If you’re a fellow Humble Monthly subscriber, odds are that you’ve been holding off on purchasing anything in the current Steam Summer Picnic Sale until today, when we can unbox the latest Humble Monthly bundle and see what games we get this time around, hopefully knocking one or two titles off of our wishlists and saving a few dollars in the process. After gazing upon this month’s offerings, though, odds are more than likely those wishlists won’t be affected much.
Yes, as suggested as a possibility last time, Humble Monthly’s latest crop is a bit light, possibly because of Steam’s annual behemoth. Not that there aren’t any highlights this month. Last year’s well-received cyberpunk strategy game and Syndicate spiritual successor Satellite Reign stands out immediately, as does the episodic indie point-and-click adventure game Kentucky Route Zero, allowing you to finally get around to playing the acclaimed title just in time for its final two episodes to come out sometime in the next two years. Zachtronics’ open-ended programming game TIS-100 is also the only game this month to reach an “Overwhelmingly Positive” level of Steam reviews, so that definitely makes it a highlight.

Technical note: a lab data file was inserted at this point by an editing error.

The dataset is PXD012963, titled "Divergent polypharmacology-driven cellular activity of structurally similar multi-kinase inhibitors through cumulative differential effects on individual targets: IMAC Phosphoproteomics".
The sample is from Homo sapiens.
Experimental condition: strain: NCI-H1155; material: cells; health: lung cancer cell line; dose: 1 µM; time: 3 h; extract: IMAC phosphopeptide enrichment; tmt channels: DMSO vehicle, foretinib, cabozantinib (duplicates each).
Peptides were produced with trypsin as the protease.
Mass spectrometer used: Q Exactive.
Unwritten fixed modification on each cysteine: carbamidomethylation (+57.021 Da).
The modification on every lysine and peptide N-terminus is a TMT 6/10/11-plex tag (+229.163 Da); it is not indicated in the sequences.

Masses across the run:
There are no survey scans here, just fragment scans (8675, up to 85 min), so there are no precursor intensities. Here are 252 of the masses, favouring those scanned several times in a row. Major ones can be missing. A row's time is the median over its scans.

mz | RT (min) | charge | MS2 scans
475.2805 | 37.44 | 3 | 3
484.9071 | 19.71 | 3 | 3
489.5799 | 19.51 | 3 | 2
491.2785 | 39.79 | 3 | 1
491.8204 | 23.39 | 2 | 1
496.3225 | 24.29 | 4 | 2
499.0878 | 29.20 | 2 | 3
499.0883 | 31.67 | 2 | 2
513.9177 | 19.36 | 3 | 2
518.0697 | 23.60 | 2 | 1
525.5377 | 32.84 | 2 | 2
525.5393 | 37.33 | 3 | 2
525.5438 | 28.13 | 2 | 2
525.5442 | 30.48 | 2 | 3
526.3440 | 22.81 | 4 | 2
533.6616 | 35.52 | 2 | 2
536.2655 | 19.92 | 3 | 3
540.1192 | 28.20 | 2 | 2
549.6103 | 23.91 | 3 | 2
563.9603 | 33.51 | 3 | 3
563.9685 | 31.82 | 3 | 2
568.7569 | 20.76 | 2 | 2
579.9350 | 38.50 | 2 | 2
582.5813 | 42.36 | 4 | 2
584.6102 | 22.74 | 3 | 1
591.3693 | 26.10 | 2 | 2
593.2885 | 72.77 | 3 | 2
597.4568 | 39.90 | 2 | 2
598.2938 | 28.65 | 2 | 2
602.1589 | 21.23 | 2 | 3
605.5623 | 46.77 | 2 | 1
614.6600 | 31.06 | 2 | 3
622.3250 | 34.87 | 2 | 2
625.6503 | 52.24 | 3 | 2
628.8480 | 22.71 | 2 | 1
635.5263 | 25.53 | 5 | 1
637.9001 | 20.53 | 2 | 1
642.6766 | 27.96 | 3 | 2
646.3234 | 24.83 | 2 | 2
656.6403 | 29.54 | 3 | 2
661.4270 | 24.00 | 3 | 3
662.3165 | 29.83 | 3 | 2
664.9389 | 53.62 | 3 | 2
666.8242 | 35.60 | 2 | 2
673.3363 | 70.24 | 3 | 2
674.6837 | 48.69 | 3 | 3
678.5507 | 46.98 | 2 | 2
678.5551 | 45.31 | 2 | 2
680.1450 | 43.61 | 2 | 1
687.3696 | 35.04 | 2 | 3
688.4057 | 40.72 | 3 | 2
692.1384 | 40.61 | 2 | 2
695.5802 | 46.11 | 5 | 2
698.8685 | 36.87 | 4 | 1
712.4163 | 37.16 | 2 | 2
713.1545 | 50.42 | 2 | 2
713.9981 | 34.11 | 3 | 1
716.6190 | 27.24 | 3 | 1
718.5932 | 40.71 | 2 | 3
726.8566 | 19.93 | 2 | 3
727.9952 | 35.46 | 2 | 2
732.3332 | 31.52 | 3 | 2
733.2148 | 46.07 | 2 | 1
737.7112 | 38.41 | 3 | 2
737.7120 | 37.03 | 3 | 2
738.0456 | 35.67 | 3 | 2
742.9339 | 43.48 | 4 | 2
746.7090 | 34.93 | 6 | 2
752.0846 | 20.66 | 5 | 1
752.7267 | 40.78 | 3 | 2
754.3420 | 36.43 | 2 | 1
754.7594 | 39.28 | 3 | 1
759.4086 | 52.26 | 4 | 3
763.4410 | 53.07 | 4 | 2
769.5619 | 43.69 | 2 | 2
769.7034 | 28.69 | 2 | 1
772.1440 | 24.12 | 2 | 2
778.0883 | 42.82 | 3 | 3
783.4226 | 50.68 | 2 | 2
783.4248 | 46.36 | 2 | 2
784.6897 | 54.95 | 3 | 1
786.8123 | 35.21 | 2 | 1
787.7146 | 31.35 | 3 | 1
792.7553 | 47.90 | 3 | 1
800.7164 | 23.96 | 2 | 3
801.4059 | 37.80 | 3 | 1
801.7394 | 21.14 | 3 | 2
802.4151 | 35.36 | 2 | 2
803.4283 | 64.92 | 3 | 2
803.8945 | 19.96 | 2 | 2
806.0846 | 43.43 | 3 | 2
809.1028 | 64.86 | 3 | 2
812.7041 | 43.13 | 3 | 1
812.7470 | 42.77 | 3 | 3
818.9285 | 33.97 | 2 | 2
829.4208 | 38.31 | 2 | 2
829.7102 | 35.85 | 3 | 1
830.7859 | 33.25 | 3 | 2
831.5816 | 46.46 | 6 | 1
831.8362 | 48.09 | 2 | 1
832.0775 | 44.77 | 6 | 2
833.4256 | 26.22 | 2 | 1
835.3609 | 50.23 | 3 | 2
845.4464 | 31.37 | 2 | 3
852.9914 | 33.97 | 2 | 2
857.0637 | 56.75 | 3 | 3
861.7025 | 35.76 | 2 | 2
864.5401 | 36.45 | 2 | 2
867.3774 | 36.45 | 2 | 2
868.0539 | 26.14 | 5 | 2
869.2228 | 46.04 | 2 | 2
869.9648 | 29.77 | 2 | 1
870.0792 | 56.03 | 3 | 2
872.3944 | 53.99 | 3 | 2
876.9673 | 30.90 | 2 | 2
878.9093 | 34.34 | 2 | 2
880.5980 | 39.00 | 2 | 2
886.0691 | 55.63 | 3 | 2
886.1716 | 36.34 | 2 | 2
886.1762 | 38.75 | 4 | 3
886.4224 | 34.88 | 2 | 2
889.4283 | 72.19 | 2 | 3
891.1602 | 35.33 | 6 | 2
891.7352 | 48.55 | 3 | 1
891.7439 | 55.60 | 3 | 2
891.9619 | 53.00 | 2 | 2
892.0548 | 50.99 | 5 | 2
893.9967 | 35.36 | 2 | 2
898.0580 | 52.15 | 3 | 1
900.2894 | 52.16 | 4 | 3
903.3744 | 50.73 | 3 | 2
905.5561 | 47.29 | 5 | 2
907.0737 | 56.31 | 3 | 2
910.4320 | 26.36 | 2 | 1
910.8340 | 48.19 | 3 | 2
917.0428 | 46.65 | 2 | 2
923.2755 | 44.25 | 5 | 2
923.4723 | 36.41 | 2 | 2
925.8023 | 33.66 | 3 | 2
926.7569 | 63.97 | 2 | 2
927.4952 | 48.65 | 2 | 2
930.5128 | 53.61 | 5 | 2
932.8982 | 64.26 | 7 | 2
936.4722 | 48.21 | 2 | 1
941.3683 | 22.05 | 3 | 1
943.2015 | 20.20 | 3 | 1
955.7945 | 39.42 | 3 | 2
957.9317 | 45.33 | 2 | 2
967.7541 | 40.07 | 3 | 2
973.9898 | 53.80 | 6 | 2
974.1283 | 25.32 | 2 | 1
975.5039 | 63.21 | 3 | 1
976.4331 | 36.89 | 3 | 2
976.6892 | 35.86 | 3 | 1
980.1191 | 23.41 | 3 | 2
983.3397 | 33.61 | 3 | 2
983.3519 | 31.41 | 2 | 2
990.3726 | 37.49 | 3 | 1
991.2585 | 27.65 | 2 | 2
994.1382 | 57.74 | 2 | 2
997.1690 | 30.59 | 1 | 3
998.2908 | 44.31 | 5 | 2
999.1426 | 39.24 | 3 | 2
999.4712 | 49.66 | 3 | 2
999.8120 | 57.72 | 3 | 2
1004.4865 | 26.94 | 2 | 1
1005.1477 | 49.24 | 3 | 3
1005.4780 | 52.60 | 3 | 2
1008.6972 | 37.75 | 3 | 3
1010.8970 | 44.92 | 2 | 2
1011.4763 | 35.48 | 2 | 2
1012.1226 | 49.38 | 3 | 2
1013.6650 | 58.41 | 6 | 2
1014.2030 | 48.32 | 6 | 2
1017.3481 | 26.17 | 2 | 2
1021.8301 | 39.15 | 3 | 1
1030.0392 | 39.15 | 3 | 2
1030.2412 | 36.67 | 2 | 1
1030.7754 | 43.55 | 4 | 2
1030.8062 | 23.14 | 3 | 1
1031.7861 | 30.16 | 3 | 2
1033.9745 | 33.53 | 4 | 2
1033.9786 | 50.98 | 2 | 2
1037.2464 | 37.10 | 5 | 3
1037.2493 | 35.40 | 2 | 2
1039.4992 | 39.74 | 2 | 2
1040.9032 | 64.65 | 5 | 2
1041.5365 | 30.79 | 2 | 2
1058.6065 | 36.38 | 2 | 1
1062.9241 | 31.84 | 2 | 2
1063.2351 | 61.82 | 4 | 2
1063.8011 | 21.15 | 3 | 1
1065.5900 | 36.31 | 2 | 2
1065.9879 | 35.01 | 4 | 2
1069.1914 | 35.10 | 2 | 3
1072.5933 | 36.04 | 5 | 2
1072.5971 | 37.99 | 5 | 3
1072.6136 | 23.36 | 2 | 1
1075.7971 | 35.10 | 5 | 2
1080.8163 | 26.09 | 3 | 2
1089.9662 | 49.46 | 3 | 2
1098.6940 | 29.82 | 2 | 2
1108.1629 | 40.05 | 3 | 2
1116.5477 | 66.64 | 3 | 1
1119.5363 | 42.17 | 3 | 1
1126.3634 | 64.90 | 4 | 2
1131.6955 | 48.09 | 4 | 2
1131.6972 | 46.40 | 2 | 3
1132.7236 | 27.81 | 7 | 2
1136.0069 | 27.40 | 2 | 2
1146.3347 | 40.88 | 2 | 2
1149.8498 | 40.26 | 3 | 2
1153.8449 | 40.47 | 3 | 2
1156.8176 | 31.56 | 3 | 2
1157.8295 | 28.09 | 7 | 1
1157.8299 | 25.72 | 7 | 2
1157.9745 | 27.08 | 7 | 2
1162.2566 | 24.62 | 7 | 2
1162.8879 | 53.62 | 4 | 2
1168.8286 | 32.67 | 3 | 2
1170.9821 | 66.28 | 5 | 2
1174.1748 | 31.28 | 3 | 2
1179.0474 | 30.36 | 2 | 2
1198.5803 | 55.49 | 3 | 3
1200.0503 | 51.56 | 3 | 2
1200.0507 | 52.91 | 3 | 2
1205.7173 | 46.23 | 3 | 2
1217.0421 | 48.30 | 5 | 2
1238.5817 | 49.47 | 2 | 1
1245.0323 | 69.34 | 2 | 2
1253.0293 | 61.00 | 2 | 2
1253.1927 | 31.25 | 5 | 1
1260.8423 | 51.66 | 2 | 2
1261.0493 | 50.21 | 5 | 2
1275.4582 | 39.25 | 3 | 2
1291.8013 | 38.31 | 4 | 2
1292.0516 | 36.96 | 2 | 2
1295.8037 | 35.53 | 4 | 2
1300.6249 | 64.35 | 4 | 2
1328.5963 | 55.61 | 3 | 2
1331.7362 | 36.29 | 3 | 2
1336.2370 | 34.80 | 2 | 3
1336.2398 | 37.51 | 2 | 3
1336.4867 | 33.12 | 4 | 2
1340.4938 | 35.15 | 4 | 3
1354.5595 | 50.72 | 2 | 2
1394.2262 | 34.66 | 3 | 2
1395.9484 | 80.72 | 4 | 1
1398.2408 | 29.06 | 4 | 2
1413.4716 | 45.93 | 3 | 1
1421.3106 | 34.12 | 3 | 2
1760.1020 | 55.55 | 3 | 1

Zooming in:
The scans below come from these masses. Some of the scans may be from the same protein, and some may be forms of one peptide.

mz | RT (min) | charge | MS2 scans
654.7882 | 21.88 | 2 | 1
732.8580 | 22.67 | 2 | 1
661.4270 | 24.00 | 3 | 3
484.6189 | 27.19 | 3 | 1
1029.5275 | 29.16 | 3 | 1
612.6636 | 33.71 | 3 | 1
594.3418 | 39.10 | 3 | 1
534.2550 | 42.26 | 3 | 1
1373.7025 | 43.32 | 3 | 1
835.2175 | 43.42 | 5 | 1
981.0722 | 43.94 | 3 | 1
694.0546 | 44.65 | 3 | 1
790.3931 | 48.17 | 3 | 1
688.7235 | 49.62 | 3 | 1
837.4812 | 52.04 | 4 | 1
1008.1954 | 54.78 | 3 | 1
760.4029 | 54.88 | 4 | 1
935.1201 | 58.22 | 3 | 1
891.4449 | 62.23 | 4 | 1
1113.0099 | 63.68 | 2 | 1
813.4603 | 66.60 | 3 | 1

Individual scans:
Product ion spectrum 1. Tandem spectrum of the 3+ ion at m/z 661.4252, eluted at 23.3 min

After that, alas, things sort of deflate a little. As revealed last month, we have the Early Access multiplayer survival FPS game Hurtworld, along with sci-fi co-op survival game The Red Solstice and the fantasy RPG Avernum 2: Crystal Souls. Not that these are bad games mind you, far from it, they all definitely seem like very good games in general. It’s just that compared to the likes of previous games included in Humble Monthly such as Rocket League, Titan Souls, Nuclear Throne, Dropsy, and others, nothing particularly stands out as colorful or unique this go around. Thankfully, that’s where this month’s Humble Monthly Debut, Cthulhu Realms, hopefully comes in. After all, the adaptation of a cartoony Lovecraftian card game about knocking out your opponent’s sanity seems like the type of game to spice things up. Not to mention this batch’s Humble Original, Capoka, where you play as a bird flying around a totalitarian city. Mind you, this could all just be personal opinion, and for others reading this, it can easily come off as a stellar month.
Still, July’s package does feel like it ranks as the weakest of Humble Monthly’s cornucopias so far. Even the reveal of one of next month’s games that new subscribers and those who pay early can begin playing feels a bit iffy: It’s Call of Duty: Black Ops III, but only the Multiplayer Starter Pack, not the full game. Will the rest be included in August’s edition as well, or will subscribers just get the multiplayer-only version? We’ll find out next time, along with the more than likely reveal of five or so other games that odds are you just purchased in the Steam Sale this weekend.